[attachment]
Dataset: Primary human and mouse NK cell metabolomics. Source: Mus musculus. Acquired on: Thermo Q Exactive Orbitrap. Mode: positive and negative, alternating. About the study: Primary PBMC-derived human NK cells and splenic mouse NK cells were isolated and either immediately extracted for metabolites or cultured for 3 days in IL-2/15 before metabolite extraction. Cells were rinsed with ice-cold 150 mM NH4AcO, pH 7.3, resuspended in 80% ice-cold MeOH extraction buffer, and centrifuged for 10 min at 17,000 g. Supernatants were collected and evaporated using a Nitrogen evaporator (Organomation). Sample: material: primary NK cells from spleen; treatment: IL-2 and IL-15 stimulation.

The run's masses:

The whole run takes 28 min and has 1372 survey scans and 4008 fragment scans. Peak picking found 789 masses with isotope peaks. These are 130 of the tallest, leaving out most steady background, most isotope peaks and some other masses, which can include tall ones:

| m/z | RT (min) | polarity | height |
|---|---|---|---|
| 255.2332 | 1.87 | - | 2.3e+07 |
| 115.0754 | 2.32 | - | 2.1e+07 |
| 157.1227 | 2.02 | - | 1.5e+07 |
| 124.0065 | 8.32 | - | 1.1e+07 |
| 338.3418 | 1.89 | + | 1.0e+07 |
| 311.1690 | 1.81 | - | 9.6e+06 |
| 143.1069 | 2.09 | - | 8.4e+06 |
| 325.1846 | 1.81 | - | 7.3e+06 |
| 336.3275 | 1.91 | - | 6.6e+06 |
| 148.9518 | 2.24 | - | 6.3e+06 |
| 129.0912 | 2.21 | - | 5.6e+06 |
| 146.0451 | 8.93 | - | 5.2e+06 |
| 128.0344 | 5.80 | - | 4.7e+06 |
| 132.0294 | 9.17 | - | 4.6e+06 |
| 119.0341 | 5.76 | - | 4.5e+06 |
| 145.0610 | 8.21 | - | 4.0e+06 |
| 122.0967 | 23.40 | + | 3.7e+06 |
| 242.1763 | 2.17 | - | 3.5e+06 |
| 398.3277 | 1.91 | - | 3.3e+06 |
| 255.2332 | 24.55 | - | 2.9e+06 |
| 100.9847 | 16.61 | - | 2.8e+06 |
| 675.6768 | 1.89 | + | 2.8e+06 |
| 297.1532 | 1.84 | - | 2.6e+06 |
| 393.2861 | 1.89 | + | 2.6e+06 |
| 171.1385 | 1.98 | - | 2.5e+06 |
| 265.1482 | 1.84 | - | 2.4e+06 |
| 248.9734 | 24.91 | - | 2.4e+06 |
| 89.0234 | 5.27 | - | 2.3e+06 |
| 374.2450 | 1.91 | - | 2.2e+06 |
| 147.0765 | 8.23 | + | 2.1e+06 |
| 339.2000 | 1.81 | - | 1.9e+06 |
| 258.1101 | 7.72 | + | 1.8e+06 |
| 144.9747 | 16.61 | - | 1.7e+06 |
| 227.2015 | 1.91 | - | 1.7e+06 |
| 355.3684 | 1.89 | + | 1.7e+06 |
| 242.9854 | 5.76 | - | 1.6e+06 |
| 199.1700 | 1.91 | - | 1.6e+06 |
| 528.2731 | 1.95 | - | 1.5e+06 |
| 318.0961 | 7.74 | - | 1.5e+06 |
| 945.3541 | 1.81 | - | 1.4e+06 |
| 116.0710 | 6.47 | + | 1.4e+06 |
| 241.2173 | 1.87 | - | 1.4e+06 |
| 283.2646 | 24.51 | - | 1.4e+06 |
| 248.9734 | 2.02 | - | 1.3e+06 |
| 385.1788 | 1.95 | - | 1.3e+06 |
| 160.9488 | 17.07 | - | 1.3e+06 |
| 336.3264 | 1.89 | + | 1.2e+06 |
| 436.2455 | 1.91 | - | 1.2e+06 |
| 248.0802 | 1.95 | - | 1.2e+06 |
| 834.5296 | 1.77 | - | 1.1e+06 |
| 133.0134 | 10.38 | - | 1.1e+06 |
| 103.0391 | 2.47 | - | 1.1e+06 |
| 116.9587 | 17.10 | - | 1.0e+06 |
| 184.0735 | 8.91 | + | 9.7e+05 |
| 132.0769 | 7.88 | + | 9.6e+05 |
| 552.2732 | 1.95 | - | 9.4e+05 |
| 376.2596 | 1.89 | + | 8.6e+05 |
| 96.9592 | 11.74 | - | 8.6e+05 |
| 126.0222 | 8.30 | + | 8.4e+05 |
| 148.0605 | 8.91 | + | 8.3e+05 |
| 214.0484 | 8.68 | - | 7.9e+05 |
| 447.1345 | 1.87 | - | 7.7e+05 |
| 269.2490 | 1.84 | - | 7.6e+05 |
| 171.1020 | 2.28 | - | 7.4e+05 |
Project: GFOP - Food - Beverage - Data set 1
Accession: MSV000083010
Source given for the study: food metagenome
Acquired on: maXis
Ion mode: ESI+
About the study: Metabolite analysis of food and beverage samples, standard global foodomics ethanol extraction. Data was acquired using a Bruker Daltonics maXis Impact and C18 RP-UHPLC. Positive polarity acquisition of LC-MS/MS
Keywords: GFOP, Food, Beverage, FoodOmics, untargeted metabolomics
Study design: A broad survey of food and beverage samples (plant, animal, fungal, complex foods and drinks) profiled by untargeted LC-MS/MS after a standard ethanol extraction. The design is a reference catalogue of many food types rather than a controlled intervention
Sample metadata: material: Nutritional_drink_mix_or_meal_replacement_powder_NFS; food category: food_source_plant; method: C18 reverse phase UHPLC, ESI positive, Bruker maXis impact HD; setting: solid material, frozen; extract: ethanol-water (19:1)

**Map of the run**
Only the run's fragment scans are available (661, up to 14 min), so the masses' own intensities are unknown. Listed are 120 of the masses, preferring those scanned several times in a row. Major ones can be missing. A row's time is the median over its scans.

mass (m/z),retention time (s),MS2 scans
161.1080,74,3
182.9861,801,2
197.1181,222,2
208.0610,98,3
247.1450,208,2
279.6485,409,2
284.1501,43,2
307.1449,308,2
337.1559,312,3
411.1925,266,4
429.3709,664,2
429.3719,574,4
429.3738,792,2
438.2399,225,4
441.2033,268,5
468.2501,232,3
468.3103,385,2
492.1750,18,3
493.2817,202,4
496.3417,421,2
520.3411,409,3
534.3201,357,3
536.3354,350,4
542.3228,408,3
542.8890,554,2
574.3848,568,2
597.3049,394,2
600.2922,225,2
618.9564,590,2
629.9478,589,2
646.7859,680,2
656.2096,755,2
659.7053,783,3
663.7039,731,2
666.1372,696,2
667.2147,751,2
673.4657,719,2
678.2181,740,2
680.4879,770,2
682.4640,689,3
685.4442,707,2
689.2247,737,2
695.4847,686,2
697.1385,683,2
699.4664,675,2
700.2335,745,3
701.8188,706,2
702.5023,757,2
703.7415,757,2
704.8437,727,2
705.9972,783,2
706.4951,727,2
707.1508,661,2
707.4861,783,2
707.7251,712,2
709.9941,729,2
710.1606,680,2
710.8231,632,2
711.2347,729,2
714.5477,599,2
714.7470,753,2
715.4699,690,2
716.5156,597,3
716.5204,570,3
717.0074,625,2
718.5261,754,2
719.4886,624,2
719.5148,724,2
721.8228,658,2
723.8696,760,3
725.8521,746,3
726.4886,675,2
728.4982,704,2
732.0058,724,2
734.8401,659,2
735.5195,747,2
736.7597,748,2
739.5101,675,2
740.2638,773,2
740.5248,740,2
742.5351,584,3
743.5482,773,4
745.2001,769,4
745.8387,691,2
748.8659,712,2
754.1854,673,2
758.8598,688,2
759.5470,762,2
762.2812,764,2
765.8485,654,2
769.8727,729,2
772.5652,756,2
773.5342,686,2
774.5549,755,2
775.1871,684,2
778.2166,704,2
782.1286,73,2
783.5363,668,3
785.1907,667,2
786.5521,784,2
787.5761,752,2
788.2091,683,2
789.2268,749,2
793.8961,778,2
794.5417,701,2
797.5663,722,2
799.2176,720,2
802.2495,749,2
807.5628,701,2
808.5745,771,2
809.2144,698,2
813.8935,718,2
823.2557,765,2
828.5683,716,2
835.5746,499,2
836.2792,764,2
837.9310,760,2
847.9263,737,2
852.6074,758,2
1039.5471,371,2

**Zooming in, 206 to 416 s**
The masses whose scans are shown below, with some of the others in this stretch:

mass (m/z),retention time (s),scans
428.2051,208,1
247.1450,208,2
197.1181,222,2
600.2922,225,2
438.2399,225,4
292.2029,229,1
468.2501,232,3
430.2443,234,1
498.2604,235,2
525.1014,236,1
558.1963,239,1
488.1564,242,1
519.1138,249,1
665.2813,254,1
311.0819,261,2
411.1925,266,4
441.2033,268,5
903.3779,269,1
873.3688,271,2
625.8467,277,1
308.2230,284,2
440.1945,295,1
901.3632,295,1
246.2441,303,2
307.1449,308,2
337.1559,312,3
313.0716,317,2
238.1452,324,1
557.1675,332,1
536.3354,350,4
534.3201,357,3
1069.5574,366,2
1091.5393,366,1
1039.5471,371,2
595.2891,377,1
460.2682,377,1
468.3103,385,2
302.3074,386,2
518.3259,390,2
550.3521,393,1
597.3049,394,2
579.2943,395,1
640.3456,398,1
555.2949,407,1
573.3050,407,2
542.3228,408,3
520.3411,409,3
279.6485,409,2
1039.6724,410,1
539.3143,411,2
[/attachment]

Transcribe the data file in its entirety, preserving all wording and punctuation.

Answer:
Dataset: Primary human and mouse NK cell metabolomics. Source: Mus musculus. Acquired on: Thermo Q Exactive Orbitrap. Mode: positive and negative, alternating. About the study: Primary PBMC-derived human NK cells and splenic mouse NK cells were isolated and either immediately extracted for metabolites or cultured for 3 days in IL-2/15 before metabolite extraction. Cells were rinsed with ice-cold 150 mM NH4AcO, pH 7.3, resuspended in 80% ice-cold MeOH extraction buffer, and centrifuged for 10 min at 17,000 g. Supernatants were collected and evaporated using a Nitrogen evaporator (Organomation). Sample: material: primary NK cells from spleen; treatment: IL-2 and IL-15 stimulation.

The run's masses:

The whole run takes 28 min and has 1372 survey scans and 4008 fragment scans. Peak picking found 789 masses with isotope peaks. These are 130 of the tallest, leaving out most steady background, most isotope peaks and some other masses, which can include tall ones:

| m/z | RT (min) | polarity | height |
|---|---|---|---|
| 255.2332 | 1.87 | - | 2.3e+07 |
| 115.0754 | 2.32 | - | 2.1e+07 |
| 157.1227 | 2.02 | - | 1.5e+07 |
| 124.0065 | 8.32 | - | 1.1e+07 |
| 338.3418 | 1.89 | + | 1.0e+07 |
| 311.1690 | 1.81 | - | 9.6e+06 |
| 143.1069 | 2.09 | - | 8.4e+06 |
| 325.1846 | 1.81 | - | 7.3e+06 |
| 336.3275 | 1.91 | - | 6.6e+06 |
| 148.9518 | 2.24 | - | 6.3e+06 |
| 129.0912 | 2.21 | - | 5.6e+06 |
| 146.0451 | 8.93 | - | 5.2e+06 |
| 128.0344 | 5.80 | - | 4.7e+06 |
| 132.0294 | 9.17 | - | 4.6e+06 |
| 119.0341 | 5.76 | - | 4.5e+06 |
| 145.0610 | 8.21 | - | 4.0e+06 |
| 122.0967 | 23.40 | + | 3.7e+06 |
| 242.1763 | 2.17 | - | 3.5e+06 |
| 398.3277 | 1.91 | - | 3.3e+06 |
| 255.2332 | 24.55 | - | 2.9e+06 |
| 100.9847 | 16.61 | - | 2.8e+06 |
| 675.6768 | 1.89 | + | 2.8e+06 |
| 297.1532 | 1.84 | - | 2.6e+06 |
| 393.2861 | 1.89 | + | 2.6e+06 |
| 171.1385 | 1.98 | - | 2.5e+06 |
| 265.1482 | 1.84 | - | 2.4e+06 |
| 248.9734 | 24.91 | - | 2.4e+06 |
| 89.0234 | 5.27 | - | 2.3e+06 |
| 374.2450 | 1.91 | - | 2.2e+06 |
| 147.0765 | 8.23 | + | 2.1e+06 |
| 339.2000 | 1.81 | - | 1.9e+06 |
| 258.1101 | 7.72 | + | 1.8e+06 |
| 144.9747 | 16.61 | - | 1.7e+06 |
| 227.2015 | 1.91 | - | 1.7e+06 |
| 355.3684 | 1.89 | + | 1.7e+06 |
| 242.9854 | 5.76 | - | 1.6e+06 |
| 199.1700 | 1.91 | - | 1.6e+06 |
| 528.2731 | 1.95 | - | 1.5e+06 |
| 318.0961 | 7.74 | - | 1.5e+06 |
| 945.3541 | 1.81 | - | 1.4e+06 |
| 116.0710 | 6.47 | + | 1.4e+06 |
| 241.2173 | 1.87 | - | 1.4e+06 |
| 283.2646 | 24.51 | - | 1.4e+06 |
| 248.9734 | 2.02 | - | 1.3e+06 |
| 385.1788 | 1.95 | - | 1.3e+06 |
| 160.9488 | 17.07 | - | 1.3e+06 |
| 336.3264 | 1.89 | + | 1.2e+06 |
| 436.2455 | 1.91 | - | 1.2e+06 |
| 248.0802 | 1.95 | - | 1.2e+06 |
| 834.5296 | 1.77 | - | 1.1e+06 |
| 133.0134 | 10.38 | - | 1.1e+06 |
| 103.0391 | 2.47 | - | 1.1e+06 |
| 116.9587 | 17.10 | - | 1.0e+06 |
| 184.0735 | 8.91 | + | 9.7e+05 |
| 132.0769 | 7.88 | + | 9.6e+05 |
| 552.2732 | 1.95 | - | 9.4e+05 |
| 376.2596 | 1.89 | + | 8.6e+05 |
| 96.9592 | 11.74 | - | 8.6e+05 |
| 126.0222 | 8.30 | + | 8.4e+05 |
| 148.0605 | 8.91 | + | 8.3e+05 |
| 214.0484 | 8.68 | - | 7.9e+05 |
| 447.1345 | 1.87 | - | 7.7e+05 |
| 269.2490 | 1.84 | - | 7.6e+05 |
| 171.1020 | 2.28 | - | 7.4e+05 |
Project: GFOP - Food - Beverage - Data set 1
Accession: MSV000083010
Source given for the study: food metagenome
Acquired on: maXis
Ion mode: ESI+
About the study: Metabolite analysis of food and beverage samples, standard global foodomics ethanol extraction. Data was acquired using a Bruker Daltonics maXis Impact and C18 RP-UHPLC. Positive polarity acquisition of LC-MS/MS
Keywords: GFOP, Food, Beverage, FoodOmics, untargeted metabolomics
Study design: A broad survey of food and beverage samples (plant, animal, fungal, complex foods and drinks) profiled by untargeted LC-MS/MS after a standard ethanol extraction. The design is a reference catalogue of many food types rather than a controlled intervention
Sample metadata: material: Nutritional_drink_mix_or_meal_replacement_powder_NFS; food category: food_source_plant; method: C18 reverse phase UHPLC, ESI positive, Bruker maXis impact HD; setting: solid material, frozen; extract: ethanol-water (19:1)

**Map of the run**
Only the run's fragment scans are available (661, up to 14 min), so the masses' own intensities are unknown. Listed are 120 of the masses, preferring those scanned several times in a row. Major ones can be missing. A row's time is the median over its scans.

mass (m/z),retention time (s),MS2 scans
161.1080,74,3
182.9861,801,2
197.1181,222,2
208.0610,98,3
247.1450,208,2
279.6485,409,2
284.1501,43,2
307.1449,308,2
337.1559,312,3
411.1925,266,4
429.3709,664,2
429.3719,574,4
429.3738,792,2
438.2399,225,4
441.2033,268,5
468.2501,232,3
468.3103,385,2
492.1750,18,3
493.2817,202,4
496.3417,421,2
520.3411,409,3
534.3201,357,3
536.3354,350,4
542.3228,408,3
542.8890,554,2
574.3848,568,2
597.3049,394,2
600.2922,225,2
618.9564,590,2
629.9478,589,2
646.7859,680,2
656.2096,755,2
659.7053,783,3
663.7039,731,2
666.1372,696,2
667.2147,751,2
673.4657,719,2
678.2181,740,2
680.4879,770,2
682.4640,689,3
685.4442,707,2
689.2247,737,2
695.4847,686,2
697.1385,683,2
699.4664,675,2
700.2335,745,3
701.8188,706,2
702.5023,757,2
703.7415,757,2
704.8437,727,2
705.9972,783,2
706.4951,727,2
707.1508,661,2
707.4861,783,2
707.7251,712,2
709.9941,729,2
710.1606,680,2
710.8231,632,2
711.2347,729,2
714.5477,599,2
714.7470,753,2
715.4699,690,2
716.5156,597,3
716.5204,570,3
717.0074,625,2
718.5261,754,2
719.4886,624,2
719.5148,724,2
721.8228,658,2
723.8696,760,3
725.8521,746,3
726.4886,675,2
728.4982,704,2
732.0058,724,2
734.8401,659,2
735.5195,747,2
736.7597,748,2
739.5101,675,2
740.2638,773,2
740.5248,740,2
742.5351,584,3
743.5482,773,4
745.2001,769,4
745.8387,691,2
748.8659,712,2
754.1854,673,2
758.8598,688,2
759.5470,762,2
762.2812,764,2
765.8485,654,2
769.8727,729,2
772.5652,756,2
773.5342,686,2
774.5549,755,2
775.1871,684,2
778.2166,704,2
782.1286,73,2
783.5363,668,3
785.1907,667,2
786.5521,784,2
787.5761,752,2
788.2091,683,2
789.2268,749,2
793.8961,778,2
794.5417,701,2
797.5663,722,2
799.2176,720,2
802.2495,749,2
807.5628,701,2
808.5745,771,2
809.2144,698,2
813.8935,718,2
823.2557,765,2
828.5683,716,2
835.5746,499,2
836.2792,764,2
837.9310,760,2
847.9263,737,2
852.6074,758,2
1039.5471,371,2

**Zooming in, 206 to 416 s**
The masses whose scans are shown below, with some of the others in this stretch:

mass (m/z),retention time (s),scans
428.2051,208,1
247.1450,208,2
197.1181,222,2
600.2922,225,2
438.2399,225,4
292.2029,229,1
468.2501,232,3
430.2443,234,1
498.2604,235,2
525.1014,236,1
558.1963,239,1
488.1564,242,1
519.1138,249,1
665.2813,254,1
311.0819,261,2
411.1925,266,4
441.2033,268,5
903.3779,269,1
873.3688,271,2
625.8467,277,1
308.2230,284,2
440.1945,295,1
901.3632,295,1
246.2441,303,2
307.1449,308,2
337.1559,312,3
313.0716,317,2
238.1452,324,1
557.1675,332,1
536.3354,350,4
534.3201,357,3
1069.5574,366,2
1091.5393,366,1
1039.5471,371,2
595.2891,377,1
460.2682,377,1
468.3103,385,2
302.3074,386,2
518.3259,390,2
550.3521,393,1
597.3049,394,2
579.2943,395,1
640.3456,398,1
555.2949,407,1
573.3050,407,2
542.3228,408,3
520.3411,409,3
279.6485,409,2
1039.6724,410,1
539.3143,411,2